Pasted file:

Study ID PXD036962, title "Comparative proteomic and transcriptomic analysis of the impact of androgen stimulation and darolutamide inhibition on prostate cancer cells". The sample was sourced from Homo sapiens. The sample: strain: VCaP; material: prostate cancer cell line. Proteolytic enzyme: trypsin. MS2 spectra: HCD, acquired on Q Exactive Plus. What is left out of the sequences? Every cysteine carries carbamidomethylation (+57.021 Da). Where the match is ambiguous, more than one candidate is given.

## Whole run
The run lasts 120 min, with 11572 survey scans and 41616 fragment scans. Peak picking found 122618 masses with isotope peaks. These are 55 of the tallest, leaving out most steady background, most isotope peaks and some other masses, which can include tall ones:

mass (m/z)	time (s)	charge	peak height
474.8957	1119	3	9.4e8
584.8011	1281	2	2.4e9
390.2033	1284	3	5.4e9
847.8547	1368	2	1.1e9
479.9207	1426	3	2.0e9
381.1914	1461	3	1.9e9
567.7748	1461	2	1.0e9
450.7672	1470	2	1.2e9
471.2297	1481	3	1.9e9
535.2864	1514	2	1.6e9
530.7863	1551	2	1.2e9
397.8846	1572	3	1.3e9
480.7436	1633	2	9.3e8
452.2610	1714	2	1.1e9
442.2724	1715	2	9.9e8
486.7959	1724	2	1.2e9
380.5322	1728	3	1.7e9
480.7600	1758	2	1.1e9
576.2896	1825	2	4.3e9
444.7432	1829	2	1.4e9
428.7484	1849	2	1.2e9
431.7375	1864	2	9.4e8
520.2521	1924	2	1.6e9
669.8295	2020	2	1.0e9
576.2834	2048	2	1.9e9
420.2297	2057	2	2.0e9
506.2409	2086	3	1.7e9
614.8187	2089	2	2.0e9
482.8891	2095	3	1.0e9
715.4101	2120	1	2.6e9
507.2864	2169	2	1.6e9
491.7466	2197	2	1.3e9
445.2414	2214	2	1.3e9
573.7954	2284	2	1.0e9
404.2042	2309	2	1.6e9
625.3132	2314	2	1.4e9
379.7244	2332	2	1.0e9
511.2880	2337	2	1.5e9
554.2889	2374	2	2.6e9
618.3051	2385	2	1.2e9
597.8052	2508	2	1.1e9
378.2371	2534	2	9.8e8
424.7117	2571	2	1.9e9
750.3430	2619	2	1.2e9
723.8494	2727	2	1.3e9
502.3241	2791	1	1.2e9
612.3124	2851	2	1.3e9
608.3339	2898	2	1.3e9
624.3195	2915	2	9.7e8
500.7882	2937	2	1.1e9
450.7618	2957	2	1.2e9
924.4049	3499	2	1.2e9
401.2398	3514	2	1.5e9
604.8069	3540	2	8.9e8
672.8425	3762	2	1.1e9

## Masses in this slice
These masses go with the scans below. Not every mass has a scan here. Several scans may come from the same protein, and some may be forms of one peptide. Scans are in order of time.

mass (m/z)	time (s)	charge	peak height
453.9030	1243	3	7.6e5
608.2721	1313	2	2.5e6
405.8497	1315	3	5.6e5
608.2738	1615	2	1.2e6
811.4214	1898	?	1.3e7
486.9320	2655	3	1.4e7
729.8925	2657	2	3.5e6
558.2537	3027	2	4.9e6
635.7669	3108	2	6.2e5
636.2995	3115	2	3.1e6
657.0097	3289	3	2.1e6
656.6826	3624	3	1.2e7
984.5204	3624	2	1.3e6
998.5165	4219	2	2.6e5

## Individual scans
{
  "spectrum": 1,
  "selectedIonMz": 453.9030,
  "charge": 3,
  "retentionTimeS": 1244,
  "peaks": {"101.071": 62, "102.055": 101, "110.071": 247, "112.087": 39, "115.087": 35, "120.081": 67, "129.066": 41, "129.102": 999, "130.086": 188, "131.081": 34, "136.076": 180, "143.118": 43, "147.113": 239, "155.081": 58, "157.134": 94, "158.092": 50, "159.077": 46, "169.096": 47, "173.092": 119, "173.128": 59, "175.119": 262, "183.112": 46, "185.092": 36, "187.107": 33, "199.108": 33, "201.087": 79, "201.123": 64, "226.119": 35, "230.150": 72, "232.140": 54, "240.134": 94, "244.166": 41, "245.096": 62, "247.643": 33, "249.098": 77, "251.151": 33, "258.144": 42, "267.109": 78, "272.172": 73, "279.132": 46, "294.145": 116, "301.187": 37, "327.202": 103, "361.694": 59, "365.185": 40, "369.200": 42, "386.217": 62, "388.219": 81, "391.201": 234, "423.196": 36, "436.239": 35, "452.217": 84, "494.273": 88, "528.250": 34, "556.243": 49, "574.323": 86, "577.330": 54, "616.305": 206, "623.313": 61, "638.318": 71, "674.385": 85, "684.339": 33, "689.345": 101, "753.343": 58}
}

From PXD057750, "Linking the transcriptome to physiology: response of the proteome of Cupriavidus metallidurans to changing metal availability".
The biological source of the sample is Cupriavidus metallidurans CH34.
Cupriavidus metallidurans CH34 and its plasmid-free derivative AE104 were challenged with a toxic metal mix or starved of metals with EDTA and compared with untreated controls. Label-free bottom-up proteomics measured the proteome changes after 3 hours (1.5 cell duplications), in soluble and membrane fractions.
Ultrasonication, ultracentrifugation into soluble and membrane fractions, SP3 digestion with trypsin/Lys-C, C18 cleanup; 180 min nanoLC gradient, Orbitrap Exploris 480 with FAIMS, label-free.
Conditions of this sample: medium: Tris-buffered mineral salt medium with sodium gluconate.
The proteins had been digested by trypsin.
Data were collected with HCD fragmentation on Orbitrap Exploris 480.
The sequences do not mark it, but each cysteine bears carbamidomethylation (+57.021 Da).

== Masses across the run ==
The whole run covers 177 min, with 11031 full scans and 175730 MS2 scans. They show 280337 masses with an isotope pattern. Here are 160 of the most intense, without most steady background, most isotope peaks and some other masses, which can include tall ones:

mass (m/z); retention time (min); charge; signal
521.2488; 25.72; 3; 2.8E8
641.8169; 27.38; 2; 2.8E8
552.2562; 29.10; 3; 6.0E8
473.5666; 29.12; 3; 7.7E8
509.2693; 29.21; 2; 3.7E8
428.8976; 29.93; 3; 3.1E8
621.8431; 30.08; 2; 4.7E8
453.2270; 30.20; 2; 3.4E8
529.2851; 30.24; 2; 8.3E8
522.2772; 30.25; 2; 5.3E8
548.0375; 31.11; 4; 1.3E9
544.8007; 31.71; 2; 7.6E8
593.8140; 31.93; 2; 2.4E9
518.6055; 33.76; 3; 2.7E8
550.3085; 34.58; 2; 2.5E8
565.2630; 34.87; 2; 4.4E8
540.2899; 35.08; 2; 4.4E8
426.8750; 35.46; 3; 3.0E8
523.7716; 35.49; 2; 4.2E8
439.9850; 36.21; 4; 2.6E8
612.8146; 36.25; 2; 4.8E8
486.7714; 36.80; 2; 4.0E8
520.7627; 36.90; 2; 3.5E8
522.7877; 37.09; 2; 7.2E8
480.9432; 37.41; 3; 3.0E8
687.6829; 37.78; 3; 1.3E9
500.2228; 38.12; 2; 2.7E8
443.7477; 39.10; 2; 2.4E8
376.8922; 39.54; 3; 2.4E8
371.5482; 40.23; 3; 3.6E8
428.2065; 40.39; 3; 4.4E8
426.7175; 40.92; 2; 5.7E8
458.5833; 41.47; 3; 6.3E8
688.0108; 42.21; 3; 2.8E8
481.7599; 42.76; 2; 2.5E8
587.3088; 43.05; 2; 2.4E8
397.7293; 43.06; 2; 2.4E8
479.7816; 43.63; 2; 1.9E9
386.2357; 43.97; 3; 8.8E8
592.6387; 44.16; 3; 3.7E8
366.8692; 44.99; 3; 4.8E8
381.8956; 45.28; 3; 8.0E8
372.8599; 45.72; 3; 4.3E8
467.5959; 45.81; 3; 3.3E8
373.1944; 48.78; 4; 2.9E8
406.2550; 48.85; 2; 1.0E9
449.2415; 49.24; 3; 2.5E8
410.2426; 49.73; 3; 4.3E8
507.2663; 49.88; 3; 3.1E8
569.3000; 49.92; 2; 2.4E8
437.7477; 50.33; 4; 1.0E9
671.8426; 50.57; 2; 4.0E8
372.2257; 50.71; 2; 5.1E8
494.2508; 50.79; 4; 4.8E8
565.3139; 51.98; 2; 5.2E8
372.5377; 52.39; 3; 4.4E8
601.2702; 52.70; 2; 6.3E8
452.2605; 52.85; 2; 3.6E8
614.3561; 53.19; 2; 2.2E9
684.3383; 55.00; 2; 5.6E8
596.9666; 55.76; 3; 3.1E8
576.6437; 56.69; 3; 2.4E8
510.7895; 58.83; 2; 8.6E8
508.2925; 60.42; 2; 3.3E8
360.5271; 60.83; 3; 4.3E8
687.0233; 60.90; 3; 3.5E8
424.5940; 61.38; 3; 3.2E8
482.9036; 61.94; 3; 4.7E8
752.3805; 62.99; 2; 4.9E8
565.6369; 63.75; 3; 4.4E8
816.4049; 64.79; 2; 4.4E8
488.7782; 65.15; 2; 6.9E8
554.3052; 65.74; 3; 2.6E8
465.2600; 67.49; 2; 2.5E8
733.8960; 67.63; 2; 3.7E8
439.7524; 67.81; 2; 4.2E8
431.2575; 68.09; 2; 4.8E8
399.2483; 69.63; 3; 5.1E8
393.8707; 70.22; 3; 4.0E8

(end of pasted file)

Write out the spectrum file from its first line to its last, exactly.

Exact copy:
Study ID PXD036962, title "Comparative proteomic and transcriptomic analysis of the impact of androgen stimulation and darolutamide inhibition on prostate cancer cells". The sample was sourced from Homo sapiens. The sample: strain: VCaP; material: prostate cancer cell line. Proteolytic enzyme: trypsin. MS2 spectra: HCD, acquired on Q Exactive Plus. What is left out of the sequences? Every cysteine carries carbamidomethylation (+57.021 Da). Where the match is ambiguous, more than one candidate is given.

## Whole run
The run lasts 120 min, with 11572 survey scans and 41616 fragment scans. Peak picking found 122618 masses with isotope peaks. These are 55 of the tallest, leaving out most steady background, most isotope peaks and some other masses, which can include tall ones:

mass (m/z)	time (s)	charge	peak height
474.8957	1119	3	9.4e8
584.8011	1281	2	2.4e9
390.2033	1284	3	5.4e9
847.8547	1368	2	1.1e9
479.9207	1426	3	2.0e9
381.1914	1461	3	1.9e9
567.7748	1461	2	1.0e9
450.7672	1470	2	1.2e9
471.2297	1481	3	1.9e9
535.2864	1514	2	1.6e9
530.7863	1551	2	1.2e9
397.8846	1572	3	1.3e9
480.7436	1633	2	9.3e8
452.2610	1714	2	1.1e9
442.2724	1715	2	9.9e8
486.7959	1724	2	1.2e9
380.5322	1728	3	1.7e9
480.7600	1758	2	1.1e9
576.2896	1825	2	4.3e9
444.7432	1829	2	1.4e9
428.7484	1849	2	1.2e9
431.7375	1864	2	9.4e8
520.2521	1924	2	1.6e9
669.8295	2020	2	1.0e9
576.2834	2048	2	1.9e9
420.2297	2057	2	2.0e9
506.2409	2086	3	1.7e9
614.8187	2089	2	2.0e9
482.8891	2095	3	1.0e9
715.4101	2120	1	2.6e9
507.2864	2169	2	1.6e9
491.7466	2197	2	1.3e9
445.2414	2214	2	1.3e9
573.7954	2284	2	1.0e9
404.2042	2309	2	1.6e9
625.3132	2314	2	1.4e9
379.7244	2332	2	1.0e9
511.2880	2337	2	1.5e9
554.2889	2374	2	2.6e9
618.3051	2385	2	1.2e9
597.8052	2508	2	1.1e9
378.2371	2534	2	9.8e8
424.7117	2571	2	1.9e9
750.3430	2619	2	1.2e9
723.8494	2727	2	1.3e9
502.3241	2791	1	1.2e9
612.3124	2851	2	1.3e9
608.3339	2898	2	1.3e9
624.3195	2915	2	9.7e8
500.7882	2937	2	1.1e9
450.7618	2957	2	1.2e9
924.4049	3499	2	1.2e9
401.2398	3514	2	1.5e9
604.8069	3540	2	8.9e8
672.8425	3762	2	1.1e9

## Masses in this slice
These masses go with the scans below. Not every mass has a scan here. Several scans may come from the same protein, and some may be forms of one peptide. Scans are in order of time.

mass (m/z)	time (s)	charge	peak height
453.9030	1243	3	7.6e5
608.2721	1313	2	2.5e6
405.8497	1315	3	5.6e5
608.2738	1615	2	1.2e6
811.4214	1898	?	1.3e7
486.9320	2655	3	1.4e7
729.8925	2657	2	3.5e6
558.2537	3027	2	4.9e6
635.7669	3108	2	6.2e5
636.2995	3115	2	3.1e6
657.0097	3289	3	2.1e6
656.6826	3624	3	1.2e7
984.5204	3624	2	1.3e6
998.5165	4219	2	2.6e5

## Individual scans
{
  "spectrum": 1,
  "selectedIonMz": 453.9030,
  "charge": 3,
  "retentionTimeS": 1244,
  "peaks": {"101.071": 62, "102.055": 101, "110.071": 247, "112.087": 39, "115.087": 35, "120.081": 67, "129.066": 41, "129.102": 999, "130.086": 188, "131.081": 34, "136.076": 180, "143.118": 43, "147.113": 239, "155.081": 58, "157.134": 94, "158.092": 50, "159.077": 46, "169.096": 47, "173.092": 119, "173.128": 59, "175.119": 262, "183.112": 46, "185.092": 36, "187.107": 33, "199.108": 33, "201.087": 79, "201.123": 64, "226.119": 35, "230.150": 72, "232.140": 54, "240.134": 94, "244.166": 41, "245.096": 62, "247.643": 33, "249.098": 77, "251.151": 33, "258.144": 42, "267.109": 78, "272.172": 73, "279.132": 46, "294.145": 116, "301.187": 37, "327.202": 103, "361.694": 59, "365.185": 40, "369.200": 42, "386.217": 62, "388.219": 81, "391.201": 234, "423.196": 36, "436.239": 35, "452.217": 84, "494.273": 88, "528.250": 34, "556.243": 49, "574.323": 86, "577.330": 54, "616.305": 206, "623.313": 61, "638.318": 71, "674.385": 85, "684.339": 33, "689.345": 101, "753.343": 58}
}

From PXD057750, "Linking the transcriptome to physiology: response of the proteome of Cupriavidus metallidurans to changing metal availability".
The biological source of the sample is Cupriavidus metallidurans CH34.
Cupriavidus metallidurans CH34 and its plasmid-free derivative AE104 were challenged with a toxic metal mix or starved of metals with EDTA and compared with untreated controls. Label-free bottom-up proteomics measured the proteome changes after 3 hours (1.5 cell duplications), in soluble and membrane fractions.
Ultrasonication, ultracentrifugation into soluble and membrane fractions, SP3 digestion with trypsin/Lys-C, C18 cleanup; 180 min nanoLC gradient, Orbitrap Exploris 480 with FAIMS, label-free.
Conditions of this sample: medium: Tris-buffered mineral salt medium with sodium gluconate.
The proteins had been digested by trypsin.
Data were collected with HCD fragmentation on Orbitrap Exploris 480.
The sequences do not mark it, but each cysteine bears carbamidomethylation (+57.021 Da).

== Masses across the run ==
The whole run covers 177 min, with 11031 full scans and 175730 MS2 scans. They show 280337 masses with an isotope pattern. Here are 160 of the most intense, without most steady background, most isotope peaks and some other masses, which can include tall ones:

mass (m/z); retention time (min); charge; signal
521.2488; 25.72; 3; 2.8E8
641.8169; 27.38; 2; 2.8E8
552.2562; 29.10; 3; 6.0E8
473.5666; 29.12; 3; 7.7E8
509.2693; 29.21; 2; 3.7E8
428.8976; 29.93; 3; 3.1E8
621.8431; 30.08; 2; 4.7E8
453.2270; 30.20; 2; 3.4E8
529.2851; 30.24; 2; 8.3E8
522.2772; 30.25; 2; 5.3E8
548.0375; 31.11; 4; 1.3E9
544.8007; 31.71; 2; 7.6E8
593.8140; 31.93; 2; 2.4E9
518.6055; 33.76; 3; 2.7E8
550.3085; 34.58; 2; 2.5E8
565.2630; 34.87; 2; 4.4E8
540.2899; 35.08; 2; 4.4E8
426.8750; 35.46; 3; 3.0E8
523.7716; 35.49; 2; 4.2E8
439.9850; 36.21; 4; 2.6E8
612.8146; 36.25; 2; 4.8E8
486.7714; 36.80; 2; 4.0E8
520.7627; 36.90; 2; 3.5E8
522.7877; 37.09; 2; 7.2E8
480.9432; 37.41; 3; 3.0E8
687.6829; 37.78; 3; 1.3E9
500.2228; 38.12; 2; 2.7E8
443.7477; 39.10; 2; 2.4E8
376.8922; 39.54; 3; 2.4E8
371.5482; 40.23; 3; 3.6E8
428.2065; 40.39; 3; 4.4E8
426.7175; 40.92; 2; 5.7E8
458.5833; 41.47; 3; 6.3E8
688.0108; 42.21; 3; 2.8E8
481.7599; 42.76; 2; 2.5E8
587.3088; 43.05; 2; 2.4E8
397.7293; 43.06; 2; 2.4E8
479.7816; 43.63; 2; 1.9E9
386.2357; 43.97; 3; 8.8E8
592.6387; 44.16; 3; 3.7E8
366.8692; 44.99; 3; 4.8E8
381.8956; 45.28; 3; 8.0E8
372.8599; 45.72; 3; 4.3E8
467.5959; 45.81; 3; 3.3E8
373.1944; 48.78; 4; 2.9E8
406.2550; 48.85; 2; 1.0E9
449.2415; 49.24; 3; 2.5E8
410.2426; 49.73; 3; 4.3E8
507.2663; 49.88; 3; 3.1E8
569.3000; 49.92; 2; 2.4E8
437.7477; 50.33; 4; 1.0E9
671.8426; 50.57; 2; 4.0E8
372.2257; 50.71; 2; 5.1E8
494.2508; 50.79; 4; 4.8E8
565.3139; 51.98; 2; 5.2E8
372.5377; 52.39; 3; 4.4E8
601.2702; 52.70; 2; 6.3E8
452.2605; 52.85; 2; 3.6E8
614.3561; 53.19; 2; 2.2E9
684.3383; 55.00; 2; 5.6E8
596.9666; 55.76; 3; 3.1E8
576.6437; 56.69; 3; 2.4E8
510.7895; 58.83; 2; 8.6E8
508.2925; 60.42; 2; 3.3E8
360.5271; 60.83; 3; 4.3E8
687.0233; 60.90; 3; 3.5E8
424.5940; 61.38; 3; 3.2E8
482.9036; 61.94; 3; 4.7E8
752.3805; 62.99; 2; 4.9E8
565.6369; 63.75; 3; 4.4E8
816.4049; 64.79; 2; 4.4E8
488.7782; 65.15; 2; 6.9E8
554.3052; 65.74; 3; 2.6E8
465.2600; 67.49; 2; 2.5E8
733.8960; 67.63; 2; 3.7E8
439.7524; 67.81; 2; 4.2E8
431.2575; 68.09; 2; 4.8E8
399.2483; 69.63; 3; 5.1E8
393.8707; 70.22; 3; 4.0E8